I have a friend who is very knowledgeable in the subject of violence against Native women from Canada. She might be better to answer the question, but I know often times, if a Native woman in the northern US or Canada goes missing, the authorities rarely spend time looking for them. I think that is based in prejudice. 

MFTD: Then this is a great time to touch on the main issue, oppression. Let’s start with the historical perspective. What did you learn growing up about the history of your ancestors and what they faced?

TB: Wow. How much time do you have? lol Oppression isn't really historical to me. I feel it everyday, considering I am the first generation of my family born into a non-Cherokee speaking household. The reason for that? My mother was sent away to Indian school and lost most of her Cherokee language there. And of all the things my mother has lost, the loss of her language seems to be the one that bothers her the most.

As for the other part of oppression, I don't even remember learning it or hearing about it for the first time because it has always been there. As a young child, even before I went to school, my mom told me about the Trail of Tears and the suffering. She doesn't remember hearing about it for the first time either, just that she did. I have always heard about the poverty that was widespread in the Cherokee Nation in the 1920s through the 1950s. Many had no choice but to send their children to Indian schools because it was either that or allow their children to starve. I'm sure it was a difficult choice for parents and I know the children did the best they could. My mother said when her parents came to visit, she and her sisters promised each other when their parents left, no matter how sad they were, they would not cry because they knew if they did, it would make their parents cry and they didn't want to make their parents sad.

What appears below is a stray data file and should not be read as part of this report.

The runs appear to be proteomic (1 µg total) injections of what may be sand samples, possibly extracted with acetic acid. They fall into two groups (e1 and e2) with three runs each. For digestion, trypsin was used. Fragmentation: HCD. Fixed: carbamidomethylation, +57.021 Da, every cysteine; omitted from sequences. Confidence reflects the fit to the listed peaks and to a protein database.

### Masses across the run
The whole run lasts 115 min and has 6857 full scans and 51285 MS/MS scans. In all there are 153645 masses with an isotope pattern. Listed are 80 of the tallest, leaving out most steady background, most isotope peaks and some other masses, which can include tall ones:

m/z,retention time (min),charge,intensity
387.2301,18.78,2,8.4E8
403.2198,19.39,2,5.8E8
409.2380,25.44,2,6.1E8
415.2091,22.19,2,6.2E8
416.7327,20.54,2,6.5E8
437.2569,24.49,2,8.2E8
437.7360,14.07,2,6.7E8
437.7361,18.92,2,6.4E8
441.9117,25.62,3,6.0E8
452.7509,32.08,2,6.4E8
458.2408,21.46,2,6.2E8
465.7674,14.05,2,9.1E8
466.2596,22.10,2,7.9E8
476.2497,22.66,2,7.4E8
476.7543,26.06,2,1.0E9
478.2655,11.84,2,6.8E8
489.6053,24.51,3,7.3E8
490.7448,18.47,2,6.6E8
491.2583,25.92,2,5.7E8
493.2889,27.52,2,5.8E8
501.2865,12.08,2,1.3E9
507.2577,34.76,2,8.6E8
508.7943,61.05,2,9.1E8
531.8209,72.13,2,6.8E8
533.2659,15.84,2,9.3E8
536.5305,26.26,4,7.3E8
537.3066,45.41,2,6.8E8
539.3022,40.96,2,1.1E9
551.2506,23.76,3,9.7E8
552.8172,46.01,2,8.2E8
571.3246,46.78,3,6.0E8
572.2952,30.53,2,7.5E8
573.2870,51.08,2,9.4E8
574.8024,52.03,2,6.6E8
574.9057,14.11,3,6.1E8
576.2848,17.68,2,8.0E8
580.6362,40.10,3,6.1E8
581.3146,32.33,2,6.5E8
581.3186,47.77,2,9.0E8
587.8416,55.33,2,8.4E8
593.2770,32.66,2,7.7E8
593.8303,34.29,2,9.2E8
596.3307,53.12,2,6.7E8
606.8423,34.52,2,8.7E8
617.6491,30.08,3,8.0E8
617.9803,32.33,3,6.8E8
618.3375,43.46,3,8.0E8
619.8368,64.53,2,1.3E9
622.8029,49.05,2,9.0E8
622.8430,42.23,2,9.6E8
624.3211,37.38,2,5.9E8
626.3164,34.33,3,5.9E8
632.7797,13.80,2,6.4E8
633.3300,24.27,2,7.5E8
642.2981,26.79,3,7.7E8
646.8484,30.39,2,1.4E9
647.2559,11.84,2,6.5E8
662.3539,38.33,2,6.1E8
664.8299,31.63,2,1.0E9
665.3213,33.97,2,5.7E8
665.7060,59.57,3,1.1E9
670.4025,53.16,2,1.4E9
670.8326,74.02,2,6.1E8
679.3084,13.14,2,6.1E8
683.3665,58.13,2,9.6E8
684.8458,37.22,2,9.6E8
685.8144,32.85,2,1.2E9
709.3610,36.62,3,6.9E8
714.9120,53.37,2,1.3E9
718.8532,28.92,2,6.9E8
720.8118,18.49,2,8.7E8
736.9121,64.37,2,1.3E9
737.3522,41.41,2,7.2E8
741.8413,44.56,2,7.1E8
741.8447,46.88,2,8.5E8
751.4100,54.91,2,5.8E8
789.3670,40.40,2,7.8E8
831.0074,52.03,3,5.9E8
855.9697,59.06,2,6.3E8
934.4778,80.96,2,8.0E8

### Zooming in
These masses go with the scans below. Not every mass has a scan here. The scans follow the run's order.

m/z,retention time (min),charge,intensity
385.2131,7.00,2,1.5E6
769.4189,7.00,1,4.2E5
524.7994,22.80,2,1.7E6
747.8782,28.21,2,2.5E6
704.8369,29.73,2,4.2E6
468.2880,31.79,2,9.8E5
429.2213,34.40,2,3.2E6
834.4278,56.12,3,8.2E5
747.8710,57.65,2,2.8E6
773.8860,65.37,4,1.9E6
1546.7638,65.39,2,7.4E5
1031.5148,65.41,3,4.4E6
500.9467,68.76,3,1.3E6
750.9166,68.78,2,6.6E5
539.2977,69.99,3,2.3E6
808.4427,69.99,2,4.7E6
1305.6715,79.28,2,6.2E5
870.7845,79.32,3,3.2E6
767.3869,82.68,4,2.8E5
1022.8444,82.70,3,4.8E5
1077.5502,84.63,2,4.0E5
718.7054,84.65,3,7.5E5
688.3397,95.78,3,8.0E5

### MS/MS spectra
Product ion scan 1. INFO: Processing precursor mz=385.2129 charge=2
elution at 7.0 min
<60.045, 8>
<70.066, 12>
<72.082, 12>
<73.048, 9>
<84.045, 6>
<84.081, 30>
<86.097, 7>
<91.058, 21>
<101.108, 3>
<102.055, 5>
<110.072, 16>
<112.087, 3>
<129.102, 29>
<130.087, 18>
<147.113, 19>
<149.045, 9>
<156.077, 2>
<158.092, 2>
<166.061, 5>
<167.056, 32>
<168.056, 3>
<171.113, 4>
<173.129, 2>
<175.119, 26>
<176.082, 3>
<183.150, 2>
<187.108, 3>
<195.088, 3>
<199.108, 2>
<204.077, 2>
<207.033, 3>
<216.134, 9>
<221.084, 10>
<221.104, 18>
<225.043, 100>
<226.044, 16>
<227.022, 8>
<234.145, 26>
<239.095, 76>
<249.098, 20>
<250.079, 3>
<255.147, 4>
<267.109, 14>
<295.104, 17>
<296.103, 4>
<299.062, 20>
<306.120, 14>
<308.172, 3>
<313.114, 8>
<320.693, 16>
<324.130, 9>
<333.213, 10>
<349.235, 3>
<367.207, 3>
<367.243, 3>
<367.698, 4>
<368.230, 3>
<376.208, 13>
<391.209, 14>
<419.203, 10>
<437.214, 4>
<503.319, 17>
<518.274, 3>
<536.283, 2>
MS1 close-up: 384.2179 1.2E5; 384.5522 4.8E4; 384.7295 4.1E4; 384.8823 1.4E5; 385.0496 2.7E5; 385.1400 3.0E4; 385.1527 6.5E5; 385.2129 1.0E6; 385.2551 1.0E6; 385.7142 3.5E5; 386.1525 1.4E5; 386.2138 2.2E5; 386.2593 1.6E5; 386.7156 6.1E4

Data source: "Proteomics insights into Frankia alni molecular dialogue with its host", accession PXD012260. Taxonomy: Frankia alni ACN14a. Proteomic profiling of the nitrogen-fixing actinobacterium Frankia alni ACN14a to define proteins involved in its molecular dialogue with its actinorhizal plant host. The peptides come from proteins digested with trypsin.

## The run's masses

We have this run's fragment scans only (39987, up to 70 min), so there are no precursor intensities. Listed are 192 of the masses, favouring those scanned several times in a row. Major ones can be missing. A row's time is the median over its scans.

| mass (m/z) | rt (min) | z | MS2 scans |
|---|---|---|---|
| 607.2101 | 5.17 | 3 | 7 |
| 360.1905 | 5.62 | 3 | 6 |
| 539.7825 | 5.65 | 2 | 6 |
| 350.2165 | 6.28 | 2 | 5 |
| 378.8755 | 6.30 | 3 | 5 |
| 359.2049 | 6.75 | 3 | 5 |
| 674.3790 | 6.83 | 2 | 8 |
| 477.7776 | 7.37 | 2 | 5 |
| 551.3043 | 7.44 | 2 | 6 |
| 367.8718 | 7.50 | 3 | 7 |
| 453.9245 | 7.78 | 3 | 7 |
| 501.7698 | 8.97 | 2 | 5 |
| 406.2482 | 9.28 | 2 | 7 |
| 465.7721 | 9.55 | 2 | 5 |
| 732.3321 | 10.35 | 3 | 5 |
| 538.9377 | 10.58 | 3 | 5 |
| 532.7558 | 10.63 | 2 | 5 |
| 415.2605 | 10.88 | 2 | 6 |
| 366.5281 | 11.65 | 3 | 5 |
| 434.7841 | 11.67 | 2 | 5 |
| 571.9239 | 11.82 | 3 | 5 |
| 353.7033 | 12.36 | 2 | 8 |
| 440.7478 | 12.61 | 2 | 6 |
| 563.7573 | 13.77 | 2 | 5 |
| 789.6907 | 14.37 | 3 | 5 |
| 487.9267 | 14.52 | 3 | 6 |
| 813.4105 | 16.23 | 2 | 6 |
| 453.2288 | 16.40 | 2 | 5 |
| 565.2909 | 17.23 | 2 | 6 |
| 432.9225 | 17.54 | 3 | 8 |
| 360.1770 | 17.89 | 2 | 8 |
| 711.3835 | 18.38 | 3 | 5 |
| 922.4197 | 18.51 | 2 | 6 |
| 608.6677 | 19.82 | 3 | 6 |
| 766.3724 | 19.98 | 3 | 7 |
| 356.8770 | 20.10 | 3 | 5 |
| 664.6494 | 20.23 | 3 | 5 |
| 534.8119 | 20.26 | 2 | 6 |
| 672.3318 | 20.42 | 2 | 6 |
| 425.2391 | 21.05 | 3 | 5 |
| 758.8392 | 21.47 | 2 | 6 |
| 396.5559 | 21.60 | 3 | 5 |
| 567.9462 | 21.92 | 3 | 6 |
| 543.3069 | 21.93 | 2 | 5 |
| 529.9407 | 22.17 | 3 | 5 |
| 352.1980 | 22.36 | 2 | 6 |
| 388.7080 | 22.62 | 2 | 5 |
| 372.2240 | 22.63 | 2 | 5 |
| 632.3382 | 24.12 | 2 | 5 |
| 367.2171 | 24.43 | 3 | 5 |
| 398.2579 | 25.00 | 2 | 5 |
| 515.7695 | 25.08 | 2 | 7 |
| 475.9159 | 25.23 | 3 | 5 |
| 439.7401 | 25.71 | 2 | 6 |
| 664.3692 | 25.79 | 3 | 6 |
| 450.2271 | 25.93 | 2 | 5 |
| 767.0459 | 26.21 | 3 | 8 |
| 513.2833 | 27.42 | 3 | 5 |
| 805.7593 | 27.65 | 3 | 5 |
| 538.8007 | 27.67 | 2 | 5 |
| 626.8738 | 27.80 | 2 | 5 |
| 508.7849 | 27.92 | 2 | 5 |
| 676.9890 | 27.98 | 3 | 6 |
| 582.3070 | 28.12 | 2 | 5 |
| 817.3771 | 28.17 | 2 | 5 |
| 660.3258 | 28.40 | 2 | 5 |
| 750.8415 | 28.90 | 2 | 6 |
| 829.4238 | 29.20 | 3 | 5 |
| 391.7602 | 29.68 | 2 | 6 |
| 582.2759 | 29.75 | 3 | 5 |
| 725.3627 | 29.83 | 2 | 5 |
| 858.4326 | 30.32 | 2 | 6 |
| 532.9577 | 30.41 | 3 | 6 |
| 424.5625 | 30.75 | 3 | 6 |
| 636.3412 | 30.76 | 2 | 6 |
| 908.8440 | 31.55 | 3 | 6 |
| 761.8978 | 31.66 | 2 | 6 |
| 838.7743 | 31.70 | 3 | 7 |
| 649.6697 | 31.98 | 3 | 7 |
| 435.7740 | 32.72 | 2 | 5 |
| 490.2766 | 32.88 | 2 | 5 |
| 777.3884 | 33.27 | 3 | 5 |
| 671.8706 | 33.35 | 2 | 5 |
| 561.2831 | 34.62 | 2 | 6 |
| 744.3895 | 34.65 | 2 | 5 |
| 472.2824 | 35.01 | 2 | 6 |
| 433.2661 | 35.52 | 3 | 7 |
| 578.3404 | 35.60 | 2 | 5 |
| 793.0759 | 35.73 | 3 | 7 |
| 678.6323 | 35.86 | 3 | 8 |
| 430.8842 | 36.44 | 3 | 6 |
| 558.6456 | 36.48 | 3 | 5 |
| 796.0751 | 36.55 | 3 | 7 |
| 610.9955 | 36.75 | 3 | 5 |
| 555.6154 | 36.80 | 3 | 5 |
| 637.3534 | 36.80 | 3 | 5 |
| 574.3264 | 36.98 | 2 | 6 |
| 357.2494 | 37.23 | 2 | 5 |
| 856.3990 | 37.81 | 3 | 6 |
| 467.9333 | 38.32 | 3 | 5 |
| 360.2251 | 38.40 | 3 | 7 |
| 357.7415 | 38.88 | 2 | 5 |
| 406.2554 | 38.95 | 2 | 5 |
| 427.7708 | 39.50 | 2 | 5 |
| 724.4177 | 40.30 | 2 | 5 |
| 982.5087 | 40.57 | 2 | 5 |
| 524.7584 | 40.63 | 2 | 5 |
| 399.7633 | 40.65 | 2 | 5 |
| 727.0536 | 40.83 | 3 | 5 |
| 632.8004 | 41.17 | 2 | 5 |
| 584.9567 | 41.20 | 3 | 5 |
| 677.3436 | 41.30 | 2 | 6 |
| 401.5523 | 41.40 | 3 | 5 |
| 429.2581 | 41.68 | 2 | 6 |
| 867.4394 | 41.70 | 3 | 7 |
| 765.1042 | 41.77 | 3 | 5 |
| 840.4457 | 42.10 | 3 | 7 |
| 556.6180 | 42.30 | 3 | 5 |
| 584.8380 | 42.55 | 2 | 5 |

But that poverty forced families into assimilation. They made a choice to give up the traditions of their ancestors to keep those children alive. It was a matter of survival. And it was during those times many families stopped teaching their children to speak Cherokee. Parents didn't want their children to be whipped or punished while at schools so if the child didn't know the language, they couldn't speak it and therefore get punished.

And, no matter what Elizabeth Warren says about never asking for documentation, i.e. "what child does", it is something we learn about, to a degree, from the time we are very very young. I know I was young, maybe about 4 or 5, and my mother telling me it was important that I always remembered Grandma Nancy's name, that I had to remember Nancy Fisher, because she was on the roll, and that we should always go through her. I heard it over and over as a young child after that. "Remember Grandma Nancy's name....Nancy Fisher. She is on the roll." I had no idea what roll or even what being on the roll meant and I didn't even know who Grandma Nancy was (she died before I was born) but just that it was important and I needed to remember it, so I did.